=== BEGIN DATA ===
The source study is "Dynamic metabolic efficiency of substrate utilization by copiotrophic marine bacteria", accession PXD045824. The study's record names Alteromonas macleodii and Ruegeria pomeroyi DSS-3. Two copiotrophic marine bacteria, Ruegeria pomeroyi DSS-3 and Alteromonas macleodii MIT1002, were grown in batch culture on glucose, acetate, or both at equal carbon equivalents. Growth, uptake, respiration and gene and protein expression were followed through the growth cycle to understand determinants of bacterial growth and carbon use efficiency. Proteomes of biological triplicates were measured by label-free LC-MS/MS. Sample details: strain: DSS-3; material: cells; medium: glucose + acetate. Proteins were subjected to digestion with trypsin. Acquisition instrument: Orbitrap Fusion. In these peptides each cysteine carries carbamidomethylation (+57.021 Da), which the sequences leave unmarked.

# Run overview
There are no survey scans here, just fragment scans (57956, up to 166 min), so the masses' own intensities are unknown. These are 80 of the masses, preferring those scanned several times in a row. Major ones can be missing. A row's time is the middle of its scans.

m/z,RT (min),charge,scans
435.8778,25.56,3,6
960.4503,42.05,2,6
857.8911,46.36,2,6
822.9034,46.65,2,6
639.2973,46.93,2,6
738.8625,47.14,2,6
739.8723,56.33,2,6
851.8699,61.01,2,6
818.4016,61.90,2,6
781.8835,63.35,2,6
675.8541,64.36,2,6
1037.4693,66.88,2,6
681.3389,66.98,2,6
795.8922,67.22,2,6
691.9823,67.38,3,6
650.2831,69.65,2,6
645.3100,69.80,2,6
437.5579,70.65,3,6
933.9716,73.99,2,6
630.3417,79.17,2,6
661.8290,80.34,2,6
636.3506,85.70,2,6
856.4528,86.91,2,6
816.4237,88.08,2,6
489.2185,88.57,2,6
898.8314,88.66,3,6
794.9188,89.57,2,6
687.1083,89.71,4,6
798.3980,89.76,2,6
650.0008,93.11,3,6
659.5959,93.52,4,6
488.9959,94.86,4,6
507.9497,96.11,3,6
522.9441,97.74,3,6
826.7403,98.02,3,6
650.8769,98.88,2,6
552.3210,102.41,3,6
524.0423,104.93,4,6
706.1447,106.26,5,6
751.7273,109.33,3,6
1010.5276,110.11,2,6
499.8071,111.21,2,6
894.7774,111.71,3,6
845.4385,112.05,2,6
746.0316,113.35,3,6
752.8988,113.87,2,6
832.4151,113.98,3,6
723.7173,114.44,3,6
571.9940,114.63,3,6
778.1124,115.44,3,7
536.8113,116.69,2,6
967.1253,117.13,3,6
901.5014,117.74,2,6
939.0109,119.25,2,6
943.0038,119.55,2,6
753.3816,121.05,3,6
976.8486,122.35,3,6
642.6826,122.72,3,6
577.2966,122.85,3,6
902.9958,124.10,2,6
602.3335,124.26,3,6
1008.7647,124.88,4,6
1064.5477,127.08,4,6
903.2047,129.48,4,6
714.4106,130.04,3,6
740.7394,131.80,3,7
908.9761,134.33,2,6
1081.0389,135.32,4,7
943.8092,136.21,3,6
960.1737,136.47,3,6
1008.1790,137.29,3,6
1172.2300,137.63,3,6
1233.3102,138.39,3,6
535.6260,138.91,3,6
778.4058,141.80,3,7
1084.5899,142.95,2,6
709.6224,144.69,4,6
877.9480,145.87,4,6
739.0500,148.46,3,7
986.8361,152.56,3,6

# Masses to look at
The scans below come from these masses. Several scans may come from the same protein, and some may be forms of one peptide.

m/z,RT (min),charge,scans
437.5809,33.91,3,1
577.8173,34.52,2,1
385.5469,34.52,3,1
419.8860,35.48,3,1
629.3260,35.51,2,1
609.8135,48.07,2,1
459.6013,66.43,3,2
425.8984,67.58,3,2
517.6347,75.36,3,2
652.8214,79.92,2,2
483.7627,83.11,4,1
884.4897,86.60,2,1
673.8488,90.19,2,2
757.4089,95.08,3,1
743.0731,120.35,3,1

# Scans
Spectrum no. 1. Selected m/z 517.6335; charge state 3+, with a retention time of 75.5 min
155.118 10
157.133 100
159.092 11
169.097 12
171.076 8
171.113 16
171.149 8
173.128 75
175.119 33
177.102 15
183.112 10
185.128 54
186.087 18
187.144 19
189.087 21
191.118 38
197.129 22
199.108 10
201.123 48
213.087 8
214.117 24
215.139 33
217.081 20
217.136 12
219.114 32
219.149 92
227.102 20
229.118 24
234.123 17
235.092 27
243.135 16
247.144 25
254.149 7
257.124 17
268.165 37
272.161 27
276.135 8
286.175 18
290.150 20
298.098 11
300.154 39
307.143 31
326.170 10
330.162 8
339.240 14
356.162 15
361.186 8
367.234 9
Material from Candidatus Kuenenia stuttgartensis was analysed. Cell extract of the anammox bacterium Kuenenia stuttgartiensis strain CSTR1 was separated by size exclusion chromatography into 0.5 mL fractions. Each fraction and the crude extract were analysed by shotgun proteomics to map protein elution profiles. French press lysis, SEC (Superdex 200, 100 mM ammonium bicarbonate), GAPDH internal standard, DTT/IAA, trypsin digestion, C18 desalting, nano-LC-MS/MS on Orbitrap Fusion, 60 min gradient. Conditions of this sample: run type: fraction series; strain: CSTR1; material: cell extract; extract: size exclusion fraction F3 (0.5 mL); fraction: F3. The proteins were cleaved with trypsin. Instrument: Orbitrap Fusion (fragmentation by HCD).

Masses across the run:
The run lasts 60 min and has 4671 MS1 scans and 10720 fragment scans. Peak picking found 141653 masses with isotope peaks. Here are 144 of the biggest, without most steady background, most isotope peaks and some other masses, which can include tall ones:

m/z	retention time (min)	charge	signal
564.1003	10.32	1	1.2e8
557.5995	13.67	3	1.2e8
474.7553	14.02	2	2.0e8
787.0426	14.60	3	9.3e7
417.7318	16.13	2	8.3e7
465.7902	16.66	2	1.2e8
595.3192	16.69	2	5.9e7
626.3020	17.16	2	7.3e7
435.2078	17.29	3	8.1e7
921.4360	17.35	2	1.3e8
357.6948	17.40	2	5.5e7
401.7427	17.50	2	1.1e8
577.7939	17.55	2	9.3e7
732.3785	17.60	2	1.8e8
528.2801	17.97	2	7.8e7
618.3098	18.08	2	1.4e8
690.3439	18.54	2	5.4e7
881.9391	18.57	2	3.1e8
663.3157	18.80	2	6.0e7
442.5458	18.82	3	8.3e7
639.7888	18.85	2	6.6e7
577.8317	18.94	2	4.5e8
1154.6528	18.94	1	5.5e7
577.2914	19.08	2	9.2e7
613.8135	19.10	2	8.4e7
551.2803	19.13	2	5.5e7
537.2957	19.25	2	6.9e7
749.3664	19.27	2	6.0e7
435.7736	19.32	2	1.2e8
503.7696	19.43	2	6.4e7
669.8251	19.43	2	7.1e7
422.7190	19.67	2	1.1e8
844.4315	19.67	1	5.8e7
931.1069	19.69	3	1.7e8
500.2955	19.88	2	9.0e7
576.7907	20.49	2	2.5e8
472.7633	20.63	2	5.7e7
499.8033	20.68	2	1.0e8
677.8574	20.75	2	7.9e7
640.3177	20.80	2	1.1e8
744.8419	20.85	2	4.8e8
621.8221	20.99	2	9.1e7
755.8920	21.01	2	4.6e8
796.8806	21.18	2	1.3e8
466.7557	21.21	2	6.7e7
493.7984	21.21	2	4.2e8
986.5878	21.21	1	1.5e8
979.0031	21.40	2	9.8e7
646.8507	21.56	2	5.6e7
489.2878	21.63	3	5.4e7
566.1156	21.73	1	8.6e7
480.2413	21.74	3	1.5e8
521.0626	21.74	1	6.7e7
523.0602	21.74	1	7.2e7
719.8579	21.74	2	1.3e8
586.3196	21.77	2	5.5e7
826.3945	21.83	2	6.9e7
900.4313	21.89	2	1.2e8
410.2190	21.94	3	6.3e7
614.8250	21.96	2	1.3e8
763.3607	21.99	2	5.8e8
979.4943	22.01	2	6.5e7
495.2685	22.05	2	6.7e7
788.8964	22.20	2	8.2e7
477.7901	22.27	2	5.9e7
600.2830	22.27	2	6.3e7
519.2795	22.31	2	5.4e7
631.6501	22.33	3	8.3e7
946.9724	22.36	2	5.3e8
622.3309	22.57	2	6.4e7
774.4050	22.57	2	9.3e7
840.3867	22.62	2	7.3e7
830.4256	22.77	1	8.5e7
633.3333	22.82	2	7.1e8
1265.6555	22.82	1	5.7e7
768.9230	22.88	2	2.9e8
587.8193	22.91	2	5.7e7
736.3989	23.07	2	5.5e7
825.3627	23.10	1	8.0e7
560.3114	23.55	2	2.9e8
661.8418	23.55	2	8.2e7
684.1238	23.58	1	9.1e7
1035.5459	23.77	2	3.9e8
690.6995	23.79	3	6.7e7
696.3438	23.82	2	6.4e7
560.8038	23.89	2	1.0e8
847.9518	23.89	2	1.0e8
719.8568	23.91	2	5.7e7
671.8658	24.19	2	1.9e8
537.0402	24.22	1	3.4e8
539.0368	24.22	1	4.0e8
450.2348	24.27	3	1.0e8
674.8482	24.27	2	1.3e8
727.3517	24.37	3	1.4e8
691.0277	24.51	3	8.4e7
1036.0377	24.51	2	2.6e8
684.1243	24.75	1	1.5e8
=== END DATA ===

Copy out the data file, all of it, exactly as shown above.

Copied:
The source study is "Dynamic metabolic efficiency of substrate utilization by copiotrophic marine bacteria", accession PXD045824. The study's record names Alteromonas macleodii and Ruegeria pomeroyi DSS-3. Two copiotrophic marine bacteria, Ruegeria pomeroyi DSS-3 and Alteromonas macleodii MIT1002, were grown in batch culture on glucose, acetate, or both at equal carbon equivalents. Growth, uptake, respiration and gene and protein expression were followed through the growth cycle to understand determinants of bacterial growth and carbon use efficiency. Proteomes of biological triplicates were measured by label-free LC-MS/MS. Sample details: strain: DSS-3; material: cells; medium: glucose + acetate. Proteins were subjected to digestion with trypsin. Acquisition instrument: Orbitrap Fusion. In these peptides each cysteine carries carbamidomethylation (+57.021 Da), which the sequences leave unmarked.

# Run overview
There are no survey scans here, just fragment scans (57956, up to 166 min), so the masses' own intensities are unknown. These are 80 of the masses, preferring those scanned several times in a row. Major ones can be missing. A row's time is the middle of its scans.

m/z,RT (min),charge,scans
435.8778,25.56,3,6
960.4503,42.05,2,6
857.8911,46.36,2,6
822.9034,46.65,2,6
639.2973,46.93,2,6
738.8625,47.14,2,6
739.8723,56.33,2,6
851.8699,61.01,2,6
818.4016,61.90,2,6
781.8835,63.35,2,6
675.8541,64.36,2,6
1037.4693,66.88,2,6
681.3389,66.98,2,6
795.8922,67.22,2,6
691.9823,67.38,3,6
650.2831,69.65,2,6
645.3100,69.80,2,6
437.5579,70.65,3,6
933.9716,73.99,2,6
630.3417,79.17,2,6
661.8290,80.34,2,6
636.3506,85.70,2,6
856.4528,86.91,2,6
816.4237,88.08,2,6
489.2185,88.57,2,6
898.8314,88.66,3,6
794.9188,89.57,2,6
687.1083,89.71,4,6
798.3980,89.76,2,6
650.0008,93.11,3,6
659.5959,93.52,4,6
488.9959,94.86,4,6
507.9497,96.11,3,6
522.9441,97.74,3,6
826.7403,98.02,3,6
650.8769,98.88,2,6
552.3210,102.41,3,6
524.0423,104.93,4,6
706.1447,106.26,5,6
751.7273,109.33,3,6
1010.5276,110.11,2,6
499.8071,111.21,2,6
894.7774,111.71,3,6
845.4385,112.05,2,6
746.0316,113.35,3,6
752.8988,113.87,2,6
832.4151,113.98,3,6
723.7173,114.44,3,6
571.9940,114.63,3,6
778.1124,115.44,3,7
536.8113,116.69,2,6
967.1253,117.13,3,6
901.5014,117.74,2,6
939.0109,119.25,2,6
943.0038,119.55,2,6
753.3816,121.05,3,6
976.8486,122.35,3,6
642.6826,122.72,3,6
577.2966,122.85,3,6
902.9958,124.10,2,6
602.3335,124.26,3,6
1008.7647,124.88,4,6
1064.5477,127.08,4,6
903.2047,129.48,4,6
714.4106,130.04,3,6
740.7394,131.80,3,7
908.9761,134.33,2,6
1081.0389,135.32,4,7
943.8092,136.21,3,6
960.1737,136.47,3,6
1008.1790,137.29,3,6
1172.2300,137.63,3,6
1233.3102,138.39,3,6
535.6260,138.91,3,6
778.4058,141.80,3,7
1084.5899,142.95,2,6
709.6224,144.69,4,6
877.9480,145.87,4,6
739.0500,148.46,3,7
986.8361,152.56,3,6

# Masses to look at
The scans below come from these masses. Several scans may come from the same protein, and some may be forms of one peptide.

m/z,RT (min),charge,scans
437.5809,33.91,3,1
577.8173,34.52,2,1
385.5469,34.52,3,1
419.8860,35.48,3,1
629.3260,35.51,2,1
609.8135,48.07,2,1
459.6013,66.43,3,2
425.8984,67.58,3,2
517.6347,75.36,3,2
652.8214,79.92,2,2
483.7627,83.11,4,1
884.4897,86.60,2,1
673.8488,90.19,2,2
757.4089,95.08,3,1
743.0731,120.35,3,1

# Scans
Spectrum no. 1. Selected m/z 517.6335; charge state 3+, with a retention time of 75.5 min
155.118 10
157.133 100
159.092 11
169.097 12
171.076 8
171.113 16
171.149 8
173.128 75
175.119 33
177.102 15
183.112 10
185.128 54
186.087 18
187.144 19
189.087 21
191.118 38
197.129 22
199.108 10
201.123 48
213.087 8
214.117 24
215.139 33
217.081 20
217.136 12
219.114 32
219.149 92
227.102 20
229.118 24
234.123 17
235.092 27
243.135 16
247.144 25
254.149 7
257.124 17
268.165 37
272.161 27
276.135 8
286.175 18
290.150 20
298.098 11
300.154 39
307.143 31
326.170 10
330.162 8
339.240 14
356.162 15
361.186 8
367.234 9
Material from Candidatus Kuenenia stuttgartensis was analysed. Cell extract of the anammox bacterium Kuenenia stuttgartiensis strain CSTR1 was separated by size exclusion chromatography into 0.5 mL fractions. Each fraction and the crude extract were analysed by shotgun proteomics to map protein elution profiles. French press lysis, SEC (Superdex 200, 100 mM ammonium bicarbonate), GAPDH internal standard, DTT/IAA, trypsin digestion, C18 desalting, nano-LC-MS/MS on Orbitrap Fusion, 60 min gradient. Conditions of this sample: run type: fraction series; strain: CSTR1; material: cell extract; extract: size exclusion fraction F3 (0.5 mL); fraction: F3. The proteins were cleaved with trypsin. Instrument: Orbitrap Fusion (fragmentation by HCD).

Masses across the run:
The run lasts 60 min and has 4671 MS1 scans and 10720 fragment scans. Peak picking found 141653 masses with isotope peaks. Here are 144 of the biggest, without most steady background, most isotope peaks and some other masses, which can include tall ones:

m/z	retention time (min)	charge	signal
564.1003	10.32	1	1.2e8
557.5995	13.67	3	1.2e8
474.7553	14.02	2	2.0e8
787.0426	14.60	3	9.3e7
417.7318	16.13	2	8.3e7
465.7902	16.66	2	1.2e8
595.3192	16.69	2	5.9e7
626.3020	17.16	2	7.3e7
435.2078	17.29	3	8.1e7
921.4360	17.35	2	1.3e8
357.6948	17.40	2	5.5e7
401.7427	17.50	2	1.1e8
577.7939	17.55	2	9.3e7
732.3785	17.60	2	1.8e8
528.2801	17.97	2	7.8e7
618.3098	18.08	2	1.4e8
690.3439	18.54	2	5.4e7
881.9391	18.57	2	3.1e8
663.3157	18.80	2	6.0e7
442.5458	18.82	3	8.3e7
639.7888	18.85	2	6.6e7
577.8317	18.94	2	4.5e8
1154.6528	18.94	1	5.5e7
577.2914	19.08	2	9.2e7
613.8135	19.10	2	8.4e7
551.2803	19.13	2	5.5e7
537.2957	19.25	2	6.9e7
749.3664	19.27	2	6.0e7
435.7736	19.32	2	1.2e8
503.7696	19.43	2	6.4e7
669.8251	19.43	2	7.1e7
422.7190	19.67	2	1.1e8
844.4315	19.67	1	5.8e7
931.1069	19.69	3	1.7e8
500.2955	19.88	2	9.0e7
576.7907	20.49	2	2.5e8
472.7633	20.63	2	5.7e7
499.8033	20.68	2	1.0e8
677.8574	20.75	2	7.9e7
640.3177	20.80	2	1.1e8
744.8419	20.85	2	4.8e8
621.8221	20.99	2	9.1e7
755.8920	21.01	2	4.6e8
796.8806	21.18	2	1.3e8
466.7557	21.21	2	6.7e7
493.7984	21.21	2	4.2e8
986.5878	21.21	1	1.5e8
979.0031	21.40	2	9.8e7
646.8507	21.56	2	5.6e7
489.2878	21.63	3	5.4e7
566.1156	21.73	1	8.6e7
480.2413	21.74	3	1.5e8
521.0626	21.74	1	6.7e7
523.0602	21.74	1	7.2e7
719.8579	21.74	2	1.3e8
586.3196	21.77	2	5.5e7
826.3945	21.83	2	6.9e7
900.4313	21.89	2	1.2e8
410.2190	21.94	3	6.3e7
614.8250	21.96	2	1.3e8
763.3607	21.99	2	5.8e8
979.4943	22.01	2	6.5e7
495.2685	22.05	2	6.7e7
788.8964	22.20	2	8.2e7
477.7901	22.27	2	5.9e7
600.2830	22.27	2	6.3e7
519.2795	22.31	2	5.4e7
631.6501	22.33	3	8.3e7
946.9724	22.36	2	5.3e8
622.3309	22.57	2	6.4e7
774.4050	22.57	2	9.3e7
840.3867	22.62	2	7.3e7
830.4256	22.77	1	8.5e7
633.3333	22.82	2	7.1e8
1265.6555	22.82	1	5.7e7
768.9230	22.88	2	2.9e8
587.8193	22.91	2	5.7e7
736.3989	23.07	2	5.5e7
825.3627	23.10	1	8.0e7
560.3114	23.55	2	2.9e8
661.8418	23.55	2	8.2e7
684.1238	23.58	1	9.1e7
1035.5459	23.77	2	3.9e8
690.6995	23.79	3	6.7e7
696.3438	23.82	2	6.4e7
560.8038	23.89	2	1.0e8
847.9518	23.89	2	1.0e8
719.8568	23.91	2	5.7e7
671.8658	24.19	2	1.9e8
537.0402	24.22	1	3.4e8
539.0368	24.22	1	4.0e8
450.2348	24.27	3	1.0e8
674.8482	24.27	2	1.3e8
727.3517	24.37	3	1.4e8
691.0277	24.51	3	8.4e7
1036.0377	24.51	2	2.6e8
684.1243	24.75	1	1.5e8